Monthly Archives: November 2014

Friday Finds: Four in One + One

I know this is Black Friday.  I should be doing some kind of promotional thing for my Etsy shop.  But guess what…I’m in the middle of another road trip.  The shop will have to wait until I get back.

Think of this as a break from all the consumerism and a chance to dream about making stuff.

OK, back to Four in One…(links to four posts at one website)

Pic of Abby Glassenberg

Abby Glassenberg of While She Naps

You know how the web leads down some many rabbit holes.  I found the FIELD of rabbit holes at one podcaster’s website.  Here’s how I wondered into this field…Kristen Nicholas, of Getting Stitched on the Farm, posted earlier this year her podcast interview by Abby Glassenberg of While She Naps.  Of course, I had to go listen to what Kristen is doing.

I was surprised that the format was so different from all the other crafting podcast interviewers.  It is more about the behind the scenes/business side of the crafter’s life.  She is asking all the questions I’d be asking.   Abby’s podcast immediately became one of my favorite weekly audio listens.   She finds people in so many areas of creativity that I wouldn’t normally encounter.  Ok, I like seeing all possible rabbit holes for future deeper exploration.  Plus the second half of the podcast is a round robin of their favorite things.  When I listen, I must have a notepad at hand (or be on her website to checkout the links) to dig deeper into their favorite things.  So many tips, tricks, apps, or tools that have made my life easier.

Here are three of my favorite interviews:


Jenny Maj, Fluffmongers

This interview is on the website and not a podcast.  I’m guessing it’s because you have to see the pictures she’s included.  I love how Jenny Maj of Fluffmonger styled her soft toys.  So cute!



Ann Woods

Ann Wood, Paper mache ships pattern

Ann Wood, Paper mache ships pattern

I love Ann Wood’s aesthetic of rescuing precious remnants of fabrics and turning them into

beautiful botanicals (mushrooms and plants), birds (love the owls) and gossamer ships of muslim and lace.  I bought the ships pattern as a weekend craft project.


Kristin Nicholas and Gale Zucker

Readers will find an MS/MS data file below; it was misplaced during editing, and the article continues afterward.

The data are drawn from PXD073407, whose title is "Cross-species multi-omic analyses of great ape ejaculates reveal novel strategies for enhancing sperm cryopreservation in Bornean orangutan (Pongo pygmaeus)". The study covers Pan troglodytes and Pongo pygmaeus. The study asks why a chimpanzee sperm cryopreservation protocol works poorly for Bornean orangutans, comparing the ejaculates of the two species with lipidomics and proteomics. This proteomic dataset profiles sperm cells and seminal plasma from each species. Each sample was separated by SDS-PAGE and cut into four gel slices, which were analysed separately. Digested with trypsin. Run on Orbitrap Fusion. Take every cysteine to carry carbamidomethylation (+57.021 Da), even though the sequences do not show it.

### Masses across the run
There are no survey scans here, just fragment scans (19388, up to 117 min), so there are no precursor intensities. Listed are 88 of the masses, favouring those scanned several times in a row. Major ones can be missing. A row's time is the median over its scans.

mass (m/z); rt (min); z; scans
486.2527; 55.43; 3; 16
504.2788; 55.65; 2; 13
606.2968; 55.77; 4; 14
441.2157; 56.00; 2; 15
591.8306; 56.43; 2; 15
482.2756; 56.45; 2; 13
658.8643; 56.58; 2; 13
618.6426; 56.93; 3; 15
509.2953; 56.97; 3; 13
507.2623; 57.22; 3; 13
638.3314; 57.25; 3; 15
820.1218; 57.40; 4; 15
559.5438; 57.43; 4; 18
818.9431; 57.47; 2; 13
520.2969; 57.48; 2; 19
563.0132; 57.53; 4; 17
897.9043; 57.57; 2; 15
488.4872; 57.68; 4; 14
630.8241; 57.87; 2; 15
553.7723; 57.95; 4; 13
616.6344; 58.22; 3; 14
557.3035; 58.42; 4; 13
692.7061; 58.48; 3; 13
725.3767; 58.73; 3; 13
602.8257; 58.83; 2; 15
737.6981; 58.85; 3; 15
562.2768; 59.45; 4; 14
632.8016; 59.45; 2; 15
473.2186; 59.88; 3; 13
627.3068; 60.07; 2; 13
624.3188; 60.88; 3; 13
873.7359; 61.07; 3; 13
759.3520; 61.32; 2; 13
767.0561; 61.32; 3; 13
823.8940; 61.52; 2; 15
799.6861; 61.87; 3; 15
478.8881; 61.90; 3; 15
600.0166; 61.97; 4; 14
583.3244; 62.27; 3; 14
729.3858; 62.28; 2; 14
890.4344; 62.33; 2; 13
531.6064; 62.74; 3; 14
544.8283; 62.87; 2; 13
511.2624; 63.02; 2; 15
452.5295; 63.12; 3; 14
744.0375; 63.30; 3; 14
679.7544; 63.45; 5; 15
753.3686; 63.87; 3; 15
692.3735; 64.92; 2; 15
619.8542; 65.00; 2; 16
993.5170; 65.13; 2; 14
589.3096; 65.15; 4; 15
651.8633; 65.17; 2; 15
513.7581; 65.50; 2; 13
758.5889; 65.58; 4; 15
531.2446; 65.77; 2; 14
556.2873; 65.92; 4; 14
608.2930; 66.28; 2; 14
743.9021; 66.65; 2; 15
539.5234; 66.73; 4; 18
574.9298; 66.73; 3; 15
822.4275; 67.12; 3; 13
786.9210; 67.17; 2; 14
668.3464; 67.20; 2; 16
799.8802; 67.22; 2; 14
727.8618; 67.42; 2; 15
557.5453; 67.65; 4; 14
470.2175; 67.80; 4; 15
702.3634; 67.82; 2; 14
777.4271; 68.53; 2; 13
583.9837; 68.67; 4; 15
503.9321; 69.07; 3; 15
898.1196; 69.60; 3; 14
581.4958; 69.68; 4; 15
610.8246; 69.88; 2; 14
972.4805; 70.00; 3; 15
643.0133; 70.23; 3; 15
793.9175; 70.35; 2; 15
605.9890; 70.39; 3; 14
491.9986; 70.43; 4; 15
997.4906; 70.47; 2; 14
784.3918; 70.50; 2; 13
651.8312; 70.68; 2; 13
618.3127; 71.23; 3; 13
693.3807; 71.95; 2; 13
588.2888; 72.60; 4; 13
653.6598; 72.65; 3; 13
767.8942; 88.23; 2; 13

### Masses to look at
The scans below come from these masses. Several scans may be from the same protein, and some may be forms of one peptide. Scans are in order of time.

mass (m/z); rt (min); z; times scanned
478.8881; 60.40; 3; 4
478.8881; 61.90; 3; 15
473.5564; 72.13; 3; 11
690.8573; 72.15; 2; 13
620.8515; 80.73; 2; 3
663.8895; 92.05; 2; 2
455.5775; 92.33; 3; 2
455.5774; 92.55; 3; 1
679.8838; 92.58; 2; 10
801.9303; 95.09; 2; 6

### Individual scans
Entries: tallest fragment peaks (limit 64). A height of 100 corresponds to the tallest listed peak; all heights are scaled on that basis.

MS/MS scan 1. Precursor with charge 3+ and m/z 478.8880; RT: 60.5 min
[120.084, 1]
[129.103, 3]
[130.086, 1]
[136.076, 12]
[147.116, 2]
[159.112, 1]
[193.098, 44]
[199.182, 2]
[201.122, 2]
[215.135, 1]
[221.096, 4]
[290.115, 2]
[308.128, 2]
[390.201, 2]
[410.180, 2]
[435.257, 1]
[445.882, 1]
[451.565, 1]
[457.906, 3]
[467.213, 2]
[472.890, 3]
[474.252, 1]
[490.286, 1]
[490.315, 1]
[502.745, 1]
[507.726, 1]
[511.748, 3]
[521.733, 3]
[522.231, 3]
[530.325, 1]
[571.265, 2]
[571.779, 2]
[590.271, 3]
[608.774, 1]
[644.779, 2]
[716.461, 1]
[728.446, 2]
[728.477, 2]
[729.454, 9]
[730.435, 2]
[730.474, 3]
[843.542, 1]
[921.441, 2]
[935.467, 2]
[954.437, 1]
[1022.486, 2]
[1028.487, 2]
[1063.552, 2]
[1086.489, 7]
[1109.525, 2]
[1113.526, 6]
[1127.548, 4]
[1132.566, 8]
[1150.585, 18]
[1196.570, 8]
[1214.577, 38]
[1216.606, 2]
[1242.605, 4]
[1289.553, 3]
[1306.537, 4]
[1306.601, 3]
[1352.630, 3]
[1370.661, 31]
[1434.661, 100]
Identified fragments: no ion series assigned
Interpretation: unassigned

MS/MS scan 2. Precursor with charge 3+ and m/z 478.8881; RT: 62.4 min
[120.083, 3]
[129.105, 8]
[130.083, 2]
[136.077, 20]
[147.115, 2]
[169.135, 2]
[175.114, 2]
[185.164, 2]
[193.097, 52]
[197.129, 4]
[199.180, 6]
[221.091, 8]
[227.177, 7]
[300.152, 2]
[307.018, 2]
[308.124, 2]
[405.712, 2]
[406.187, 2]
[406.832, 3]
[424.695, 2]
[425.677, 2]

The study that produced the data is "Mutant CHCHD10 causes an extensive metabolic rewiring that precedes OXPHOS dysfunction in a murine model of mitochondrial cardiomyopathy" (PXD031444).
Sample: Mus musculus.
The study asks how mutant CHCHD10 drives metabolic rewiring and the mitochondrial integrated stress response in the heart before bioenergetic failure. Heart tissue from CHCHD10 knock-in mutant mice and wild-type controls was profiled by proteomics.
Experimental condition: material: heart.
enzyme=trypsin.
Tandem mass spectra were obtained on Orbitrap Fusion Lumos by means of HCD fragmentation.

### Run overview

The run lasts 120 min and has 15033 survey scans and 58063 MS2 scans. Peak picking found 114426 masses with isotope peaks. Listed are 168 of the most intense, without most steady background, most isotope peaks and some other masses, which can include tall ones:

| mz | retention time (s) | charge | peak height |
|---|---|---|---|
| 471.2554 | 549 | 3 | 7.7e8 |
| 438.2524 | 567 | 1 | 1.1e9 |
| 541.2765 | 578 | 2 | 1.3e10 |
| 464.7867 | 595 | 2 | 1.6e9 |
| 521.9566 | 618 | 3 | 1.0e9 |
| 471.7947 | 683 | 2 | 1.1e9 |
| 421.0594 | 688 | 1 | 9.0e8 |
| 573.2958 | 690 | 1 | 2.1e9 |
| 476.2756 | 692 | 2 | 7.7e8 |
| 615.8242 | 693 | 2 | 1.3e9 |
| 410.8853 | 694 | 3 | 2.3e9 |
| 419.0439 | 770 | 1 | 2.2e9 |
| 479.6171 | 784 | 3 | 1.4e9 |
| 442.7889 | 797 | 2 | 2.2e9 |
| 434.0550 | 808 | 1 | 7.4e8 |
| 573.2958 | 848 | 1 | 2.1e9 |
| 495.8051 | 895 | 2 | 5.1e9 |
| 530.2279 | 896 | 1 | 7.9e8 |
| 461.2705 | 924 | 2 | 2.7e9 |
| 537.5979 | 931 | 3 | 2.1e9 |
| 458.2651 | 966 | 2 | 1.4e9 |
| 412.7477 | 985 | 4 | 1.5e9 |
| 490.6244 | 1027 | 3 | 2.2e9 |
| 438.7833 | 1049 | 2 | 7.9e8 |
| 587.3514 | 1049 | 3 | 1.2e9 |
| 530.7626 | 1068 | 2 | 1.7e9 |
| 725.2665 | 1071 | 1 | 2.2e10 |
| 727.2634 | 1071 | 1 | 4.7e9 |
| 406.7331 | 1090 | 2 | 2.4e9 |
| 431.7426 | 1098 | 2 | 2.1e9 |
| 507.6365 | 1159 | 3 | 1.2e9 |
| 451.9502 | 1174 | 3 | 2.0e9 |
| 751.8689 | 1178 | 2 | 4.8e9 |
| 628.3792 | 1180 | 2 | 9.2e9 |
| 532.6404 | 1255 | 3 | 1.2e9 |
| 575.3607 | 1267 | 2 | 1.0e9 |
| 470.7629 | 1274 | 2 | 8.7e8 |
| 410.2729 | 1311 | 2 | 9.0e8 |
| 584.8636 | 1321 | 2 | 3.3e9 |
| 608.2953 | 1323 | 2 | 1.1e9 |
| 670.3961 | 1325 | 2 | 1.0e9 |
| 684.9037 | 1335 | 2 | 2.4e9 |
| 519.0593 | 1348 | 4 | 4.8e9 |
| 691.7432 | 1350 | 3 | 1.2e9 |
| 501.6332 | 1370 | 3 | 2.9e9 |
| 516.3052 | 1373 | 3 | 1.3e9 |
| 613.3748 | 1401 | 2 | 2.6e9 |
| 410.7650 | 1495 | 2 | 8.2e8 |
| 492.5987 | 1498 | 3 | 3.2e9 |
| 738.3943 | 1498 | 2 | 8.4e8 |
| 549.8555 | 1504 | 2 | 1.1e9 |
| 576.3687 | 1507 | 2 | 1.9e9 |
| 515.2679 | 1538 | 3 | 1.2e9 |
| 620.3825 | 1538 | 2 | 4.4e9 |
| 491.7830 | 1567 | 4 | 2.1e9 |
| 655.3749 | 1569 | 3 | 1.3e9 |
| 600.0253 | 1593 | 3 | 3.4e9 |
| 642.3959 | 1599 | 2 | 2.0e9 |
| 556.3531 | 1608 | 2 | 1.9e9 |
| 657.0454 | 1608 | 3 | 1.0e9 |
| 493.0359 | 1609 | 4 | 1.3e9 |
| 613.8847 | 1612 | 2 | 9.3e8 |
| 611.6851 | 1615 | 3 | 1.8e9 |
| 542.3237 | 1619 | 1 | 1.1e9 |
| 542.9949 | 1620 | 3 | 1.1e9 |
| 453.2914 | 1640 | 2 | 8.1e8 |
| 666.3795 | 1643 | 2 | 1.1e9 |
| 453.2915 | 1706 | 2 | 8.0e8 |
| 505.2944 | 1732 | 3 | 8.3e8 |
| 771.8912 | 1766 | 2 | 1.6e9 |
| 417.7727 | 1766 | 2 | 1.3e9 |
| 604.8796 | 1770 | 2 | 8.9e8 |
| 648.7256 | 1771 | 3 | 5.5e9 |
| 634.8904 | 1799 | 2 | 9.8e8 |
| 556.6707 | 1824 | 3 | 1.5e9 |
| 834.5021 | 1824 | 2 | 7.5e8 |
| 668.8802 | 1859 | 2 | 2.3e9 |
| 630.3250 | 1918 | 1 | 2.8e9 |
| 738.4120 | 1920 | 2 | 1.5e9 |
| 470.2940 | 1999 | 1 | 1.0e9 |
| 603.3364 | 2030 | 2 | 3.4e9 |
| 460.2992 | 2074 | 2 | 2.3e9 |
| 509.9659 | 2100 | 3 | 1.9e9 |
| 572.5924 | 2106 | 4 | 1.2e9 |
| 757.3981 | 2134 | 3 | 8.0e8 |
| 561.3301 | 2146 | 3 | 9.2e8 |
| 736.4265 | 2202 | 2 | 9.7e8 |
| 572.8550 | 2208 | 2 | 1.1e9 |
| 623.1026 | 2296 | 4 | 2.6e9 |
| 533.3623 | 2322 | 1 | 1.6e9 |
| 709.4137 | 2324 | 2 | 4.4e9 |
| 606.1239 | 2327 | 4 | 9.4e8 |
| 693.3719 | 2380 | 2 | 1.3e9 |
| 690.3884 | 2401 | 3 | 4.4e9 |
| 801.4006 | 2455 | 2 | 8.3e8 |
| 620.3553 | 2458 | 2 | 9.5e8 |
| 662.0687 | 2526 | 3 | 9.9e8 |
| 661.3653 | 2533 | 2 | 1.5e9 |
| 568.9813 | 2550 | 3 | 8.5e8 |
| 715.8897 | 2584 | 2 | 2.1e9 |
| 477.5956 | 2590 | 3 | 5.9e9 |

Kristen Nicholas, lambs at Leyden Glen Farm

Kristen Nicholas, lambs at Leyden Glen Far

Most of you knitters and crocheters know Kristin Nicholas.  She’s a regular expert on Interweave’s Knitting Daily TV.  I love her blog about living on a sheep farm in New England.  Always the best place for sheepy pictures.



This Is Colossal

You may as well just keep this website on your radio.  LOOK at these portraits of goats and sheep!

This Is Colossal, Photography portraits by Kevin Horan

This Is Colossal, Photography portraits by Kevin Horan




I’m Just a Fiber Festival Rookie

Have you heard about Rhinebeck, New York Sheep and Wool festival?

Of course you have. It’s an annual October event with hundreds of vendors, tens of thousands of visitors, miles of yarn and tons of fiber. From what I’ve read or heard, it must be the mecca of the America’s fiber folks. Some day I would love to go. But not for a few years. I’m not ready.  

You see, I’ve only been to a few small events.
Oxford Fiber Arts Festival in Oxford, Mississippi
Fiber Fusion in Snohomish, Washington
Seattle Weavers Guild Annual Sale
Portland (who needs a festival when there’s 15 yarn shops in Portland)

I’m still a rookie fiber festival goer.

Oxford was my first festival.  I did not know about indie dyers.  I was safe because most of the vendors were bats and braids and fleece for spinners.  I was only an aspiring spinner and bought a drop spindle.

Last year I went on a fiber trip to the Northeast, I thought ONE souvenir yarn from each Portland LYSs and Seattle would let me stay within a budget limit. I blew that budget. (Ok, budget means the cash I have saved for fiber splurges.  If I blew the budget, it means I pulled out the credit card.) Still happy, no regrets. I have knitted four projects, a linen shawl, a cashmere lace shawl, charity auction shawl and one pair of socks. But there are still four left. I am struggling with what to do with them. They seem too precious still. No worthy pattern has been found to match it.  Or is it me who isn’t worthy of the yarns? Probably a mix of both are holding me back.  

Silly.  It’s just yarn.  I think I’ll go get the Mountain Colors, Portland Rose colorway to work on next.  

I thought SSK was just another small event. Yes, it is small but no, it’s not just another event. It was my first experience where I spent my budget at just the first three booths. I did better than the Northwestern trip.  I had more cash saved.  I did not pull out the credit card.  Again, I love everything I got. I just hate that I couldn’t really visit the other booths.  You see, if I looked, I would have pulled out the credit card.  I HAVE set a goal of making something with all the yarns before the next SSK (whether I get in or not.  I’m still on the wait list.)  I LOVE my first pair of socks from Must Stash yarns. Looking forward to the second. But lots to knit before next July.

Vendors at Fiber in the Boro

Vendors at Fiber in the Boro

My cute 92 year old mom went with me to the local festival a few weeks ago, Fiber In The Boro. While I was texting friends that we just arrived, I hear her whisper, ‘Don’t buy anything! Don’t buy anything!’. She’s so cute!  I had no intentions of buying yarn.  I just wanted to see.  Really!

Fall Color in Murfreesboro, TN

Fall Color in Murfreesboro, TN

Actually, I had a great time GETTING to the festival. There were a few patch of rolling hills with the last flashes of fall color.  That alone was worth the drive. I was suffering from a bit of fall color envy with all the pictures from Rhinebeck the week before.  I know, I know, I have lived in Boston and Minnesota. Nothing compares to the north and northeast.  Your fall color can be really spectacular and breathtaking. But I am going to enjoy what I have.

Bookhou Pouch from Fringe Supply Co.

Bookhou Pouch from Fringe Supply Co.